Hungry bird takes on venomous snake-and wins

A hungry bird has been pictured taking on a venomous snake in Texas.

Posting on the Facebook group Texas Snake Identification, Waller resident Bonnie Blink said the bird was her “resident roadrunner.”

In the picture, the bird can be seen perched on a tree branch with the snake dangling from its mouth.

Blink said it was a baby copperhead—a species of venomous snake native to Texas.

“The roadrunner seems to be living on the property. We see it nearly every day,” Blink told Newsweek.

Bird eating venomous snake
A roadrunner bird is pictured with a venomous copperhead snake in its mouth.
Bonnie Blink

Blink said that the bird is usually spotted eating “little snakes and lizards.”

“I can’t always tell exactly what it has,” Blink said.

Roadrunners can be found across the southwestern and south-central U.S. and Mexico. The birds will eat anything but they are particularly partial to eating small snakes and other reptiles.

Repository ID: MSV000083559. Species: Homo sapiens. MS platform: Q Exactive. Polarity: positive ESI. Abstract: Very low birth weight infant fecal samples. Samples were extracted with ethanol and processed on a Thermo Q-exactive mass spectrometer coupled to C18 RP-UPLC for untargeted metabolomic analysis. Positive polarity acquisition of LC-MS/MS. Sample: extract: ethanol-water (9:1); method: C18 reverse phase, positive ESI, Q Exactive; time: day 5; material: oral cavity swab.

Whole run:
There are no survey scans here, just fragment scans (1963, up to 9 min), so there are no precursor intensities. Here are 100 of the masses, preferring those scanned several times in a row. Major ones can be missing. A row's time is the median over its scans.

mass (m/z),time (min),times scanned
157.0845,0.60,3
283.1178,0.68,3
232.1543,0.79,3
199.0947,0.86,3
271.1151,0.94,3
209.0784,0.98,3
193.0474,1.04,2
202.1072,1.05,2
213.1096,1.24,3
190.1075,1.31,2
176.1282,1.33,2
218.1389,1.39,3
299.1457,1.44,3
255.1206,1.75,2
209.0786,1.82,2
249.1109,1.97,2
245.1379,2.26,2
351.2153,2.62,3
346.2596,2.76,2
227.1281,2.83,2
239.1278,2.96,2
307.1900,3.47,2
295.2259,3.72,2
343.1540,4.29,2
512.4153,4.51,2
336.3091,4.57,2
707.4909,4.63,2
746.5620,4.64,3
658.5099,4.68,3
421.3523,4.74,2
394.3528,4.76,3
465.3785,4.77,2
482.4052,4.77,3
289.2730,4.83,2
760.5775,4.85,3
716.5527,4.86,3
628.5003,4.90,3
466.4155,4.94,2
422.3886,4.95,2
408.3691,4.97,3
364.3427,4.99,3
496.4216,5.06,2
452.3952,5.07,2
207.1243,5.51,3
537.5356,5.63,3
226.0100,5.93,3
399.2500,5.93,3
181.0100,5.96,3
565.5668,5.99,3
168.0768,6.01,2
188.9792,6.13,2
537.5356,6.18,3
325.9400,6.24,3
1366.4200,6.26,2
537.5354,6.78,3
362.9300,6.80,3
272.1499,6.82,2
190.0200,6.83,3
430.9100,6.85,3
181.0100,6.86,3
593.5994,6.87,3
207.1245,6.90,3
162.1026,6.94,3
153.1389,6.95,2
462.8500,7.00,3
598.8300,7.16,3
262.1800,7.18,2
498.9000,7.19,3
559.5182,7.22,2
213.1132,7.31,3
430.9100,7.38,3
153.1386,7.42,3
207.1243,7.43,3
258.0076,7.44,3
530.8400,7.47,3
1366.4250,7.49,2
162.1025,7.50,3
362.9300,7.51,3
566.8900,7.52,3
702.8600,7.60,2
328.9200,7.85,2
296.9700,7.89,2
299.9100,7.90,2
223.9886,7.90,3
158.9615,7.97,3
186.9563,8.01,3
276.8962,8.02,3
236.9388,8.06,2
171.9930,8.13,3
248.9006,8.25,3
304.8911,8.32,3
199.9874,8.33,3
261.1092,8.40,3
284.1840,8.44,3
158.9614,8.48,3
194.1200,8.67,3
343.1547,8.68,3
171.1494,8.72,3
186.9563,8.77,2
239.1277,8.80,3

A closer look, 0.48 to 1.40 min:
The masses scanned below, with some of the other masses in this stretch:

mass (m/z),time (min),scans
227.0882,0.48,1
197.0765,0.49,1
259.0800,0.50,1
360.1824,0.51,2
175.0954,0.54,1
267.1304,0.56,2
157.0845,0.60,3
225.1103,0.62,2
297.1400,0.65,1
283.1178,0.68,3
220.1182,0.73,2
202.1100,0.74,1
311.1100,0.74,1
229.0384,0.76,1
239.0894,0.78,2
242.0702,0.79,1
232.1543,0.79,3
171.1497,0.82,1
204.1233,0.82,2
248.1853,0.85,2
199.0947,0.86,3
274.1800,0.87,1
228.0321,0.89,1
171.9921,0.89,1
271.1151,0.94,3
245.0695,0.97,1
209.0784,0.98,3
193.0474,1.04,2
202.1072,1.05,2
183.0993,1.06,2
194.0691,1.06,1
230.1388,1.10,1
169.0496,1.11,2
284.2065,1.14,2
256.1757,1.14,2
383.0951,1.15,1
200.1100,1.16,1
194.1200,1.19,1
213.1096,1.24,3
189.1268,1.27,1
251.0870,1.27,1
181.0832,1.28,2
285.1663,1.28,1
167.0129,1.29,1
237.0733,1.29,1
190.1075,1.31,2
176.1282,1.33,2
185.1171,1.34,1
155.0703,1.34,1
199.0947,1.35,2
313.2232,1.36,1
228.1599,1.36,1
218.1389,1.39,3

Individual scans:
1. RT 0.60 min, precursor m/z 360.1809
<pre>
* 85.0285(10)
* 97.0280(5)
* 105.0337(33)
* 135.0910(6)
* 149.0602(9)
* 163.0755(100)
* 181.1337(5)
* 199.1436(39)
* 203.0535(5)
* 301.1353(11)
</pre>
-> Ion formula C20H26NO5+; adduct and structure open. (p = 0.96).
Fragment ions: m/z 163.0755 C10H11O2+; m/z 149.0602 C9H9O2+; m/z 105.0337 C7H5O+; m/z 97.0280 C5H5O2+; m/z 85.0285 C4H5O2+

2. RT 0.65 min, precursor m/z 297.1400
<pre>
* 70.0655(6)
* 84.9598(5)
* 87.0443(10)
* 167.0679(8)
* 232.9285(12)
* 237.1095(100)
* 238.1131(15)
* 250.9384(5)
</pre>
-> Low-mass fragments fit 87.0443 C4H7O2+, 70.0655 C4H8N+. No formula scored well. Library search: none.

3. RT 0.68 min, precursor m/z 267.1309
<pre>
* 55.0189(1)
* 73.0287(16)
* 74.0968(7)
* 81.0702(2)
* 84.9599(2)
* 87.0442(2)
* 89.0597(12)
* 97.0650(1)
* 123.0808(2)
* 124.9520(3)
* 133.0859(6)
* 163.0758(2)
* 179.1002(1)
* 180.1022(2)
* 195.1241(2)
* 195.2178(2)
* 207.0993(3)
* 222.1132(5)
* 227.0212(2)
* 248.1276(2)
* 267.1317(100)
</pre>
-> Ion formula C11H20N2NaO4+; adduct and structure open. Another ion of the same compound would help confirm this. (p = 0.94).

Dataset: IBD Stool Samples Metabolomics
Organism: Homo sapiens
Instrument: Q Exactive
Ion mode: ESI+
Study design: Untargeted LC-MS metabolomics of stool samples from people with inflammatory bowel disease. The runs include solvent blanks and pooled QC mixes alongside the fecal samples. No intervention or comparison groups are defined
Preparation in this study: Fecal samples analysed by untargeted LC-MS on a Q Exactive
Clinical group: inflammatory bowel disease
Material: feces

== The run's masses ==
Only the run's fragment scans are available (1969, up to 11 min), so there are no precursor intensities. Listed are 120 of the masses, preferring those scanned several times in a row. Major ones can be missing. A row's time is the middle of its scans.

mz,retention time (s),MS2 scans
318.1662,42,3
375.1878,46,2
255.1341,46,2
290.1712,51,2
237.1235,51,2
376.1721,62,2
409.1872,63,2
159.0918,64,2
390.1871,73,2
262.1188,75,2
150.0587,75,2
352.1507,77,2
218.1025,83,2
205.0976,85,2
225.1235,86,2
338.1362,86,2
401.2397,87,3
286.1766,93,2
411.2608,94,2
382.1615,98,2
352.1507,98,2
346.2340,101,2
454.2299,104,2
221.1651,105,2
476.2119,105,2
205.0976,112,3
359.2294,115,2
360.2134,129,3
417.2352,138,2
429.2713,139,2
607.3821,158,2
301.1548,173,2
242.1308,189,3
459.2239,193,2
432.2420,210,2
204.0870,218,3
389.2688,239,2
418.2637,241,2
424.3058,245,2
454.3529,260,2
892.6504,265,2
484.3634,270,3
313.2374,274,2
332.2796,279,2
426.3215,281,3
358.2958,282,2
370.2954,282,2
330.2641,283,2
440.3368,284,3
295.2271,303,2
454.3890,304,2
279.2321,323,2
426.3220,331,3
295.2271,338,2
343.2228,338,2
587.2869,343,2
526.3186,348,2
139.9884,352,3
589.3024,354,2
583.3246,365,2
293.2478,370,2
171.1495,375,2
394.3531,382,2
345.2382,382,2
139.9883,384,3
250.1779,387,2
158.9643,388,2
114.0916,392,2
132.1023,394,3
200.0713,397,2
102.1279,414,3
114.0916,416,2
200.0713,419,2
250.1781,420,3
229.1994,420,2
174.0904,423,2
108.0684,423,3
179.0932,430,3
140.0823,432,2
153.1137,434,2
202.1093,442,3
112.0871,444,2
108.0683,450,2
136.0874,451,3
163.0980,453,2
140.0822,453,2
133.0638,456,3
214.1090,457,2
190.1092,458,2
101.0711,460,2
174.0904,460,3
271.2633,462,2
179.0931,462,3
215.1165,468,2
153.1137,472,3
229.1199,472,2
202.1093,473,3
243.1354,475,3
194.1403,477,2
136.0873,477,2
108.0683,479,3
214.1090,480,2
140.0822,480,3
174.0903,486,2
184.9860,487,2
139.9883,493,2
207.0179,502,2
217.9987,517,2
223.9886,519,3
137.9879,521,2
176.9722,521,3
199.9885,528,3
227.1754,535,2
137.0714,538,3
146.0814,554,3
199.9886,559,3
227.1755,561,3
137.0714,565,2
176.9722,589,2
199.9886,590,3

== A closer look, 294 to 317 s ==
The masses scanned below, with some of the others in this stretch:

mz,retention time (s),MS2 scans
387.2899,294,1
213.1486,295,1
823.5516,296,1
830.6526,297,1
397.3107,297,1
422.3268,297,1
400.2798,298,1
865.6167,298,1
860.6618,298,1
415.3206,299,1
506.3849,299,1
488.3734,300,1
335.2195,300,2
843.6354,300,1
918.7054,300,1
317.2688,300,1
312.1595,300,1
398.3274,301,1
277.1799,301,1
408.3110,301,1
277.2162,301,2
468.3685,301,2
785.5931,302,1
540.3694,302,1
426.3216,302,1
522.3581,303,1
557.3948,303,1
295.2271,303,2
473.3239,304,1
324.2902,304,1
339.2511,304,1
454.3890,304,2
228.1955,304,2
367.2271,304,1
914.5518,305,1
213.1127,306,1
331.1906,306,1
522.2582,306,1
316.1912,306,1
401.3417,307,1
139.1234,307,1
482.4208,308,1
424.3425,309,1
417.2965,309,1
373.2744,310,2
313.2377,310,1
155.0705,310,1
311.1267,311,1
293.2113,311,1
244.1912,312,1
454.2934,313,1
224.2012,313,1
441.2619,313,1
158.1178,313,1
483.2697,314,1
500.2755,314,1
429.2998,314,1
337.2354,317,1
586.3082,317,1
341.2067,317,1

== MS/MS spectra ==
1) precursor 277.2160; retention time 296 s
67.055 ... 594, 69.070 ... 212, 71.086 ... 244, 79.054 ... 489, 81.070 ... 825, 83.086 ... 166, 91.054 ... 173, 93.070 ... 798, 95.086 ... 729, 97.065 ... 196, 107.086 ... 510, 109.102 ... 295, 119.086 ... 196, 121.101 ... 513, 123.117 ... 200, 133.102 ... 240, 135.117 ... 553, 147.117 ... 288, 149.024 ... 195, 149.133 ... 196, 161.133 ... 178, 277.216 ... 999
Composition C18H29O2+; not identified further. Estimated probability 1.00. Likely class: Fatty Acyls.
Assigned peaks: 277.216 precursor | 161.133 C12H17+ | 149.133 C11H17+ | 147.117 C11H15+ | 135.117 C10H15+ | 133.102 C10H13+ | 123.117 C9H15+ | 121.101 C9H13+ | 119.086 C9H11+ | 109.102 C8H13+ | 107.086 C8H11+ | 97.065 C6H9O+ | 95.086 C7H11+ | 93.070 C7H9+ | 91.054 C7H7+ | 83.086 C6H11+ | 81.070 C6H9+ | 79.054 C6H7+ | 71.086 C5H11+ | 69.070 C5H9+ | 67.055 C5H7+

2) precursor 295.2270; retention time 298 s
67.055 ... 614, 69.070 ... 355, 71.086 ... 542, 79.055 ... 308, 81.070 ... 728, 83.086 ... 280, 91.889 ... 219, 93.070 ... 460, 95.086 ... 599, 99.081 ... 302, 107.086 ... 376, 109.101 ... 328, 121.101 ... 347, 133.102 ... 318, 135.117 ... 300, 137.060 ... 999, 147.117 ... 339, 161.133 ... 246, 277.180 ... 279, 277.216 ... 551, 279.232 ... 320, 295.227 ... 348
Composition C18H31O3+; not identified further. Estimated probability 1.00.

And it is not unusual for them to feast upon venomous snakes. It is often spotted feasting on rattlesnakes, another native venomous species.

Birds are not immune to snake venom, but roadrunners are well known for their snake-killing technique. It is rare that a snake will be able to kill the bird.

According to Texas Parks and Wildlife, to kill a snake, a roadrunner will start by moving around it in circles. To avoid the snake’s fangs, the bird leaps up into the air, and proceeds to stab the reptile with its beak.

Eventually, the snake will become stunned and unable to move, meaning the bird can snatch it.

Once the snake is securely in the bird’s beak, it will repeatedly slam it against the ground or a rock until its bones and head are crushed.

Copperhead snakes are native to Texas, and particularly active during the warm spring and summer months.

The snakes bite more people per year than any other snake in the U.S, the North Carolina State University Cooperative Extension Service reports.

Young copperheads, such as the one pictured, possess just as much venom as an adult.

Deaths in humans from copperhead bites are extremely rare. However, they can be dangerous if they are left untreated.

The photograph generated some discussion among Facebook users.

One Facebook user, commenting on Blink’s post, said: “My brother was bitten by a copperhead that size five years ago and it put him in ICU for four days, and only one fang penetrated the skin!”

Another Facebook user said: “I sure wish we still had a roadrunner around.”

“Yikes! Brave bird!” another person said.

“I LOVE roadrunners!!” another Facebook user said.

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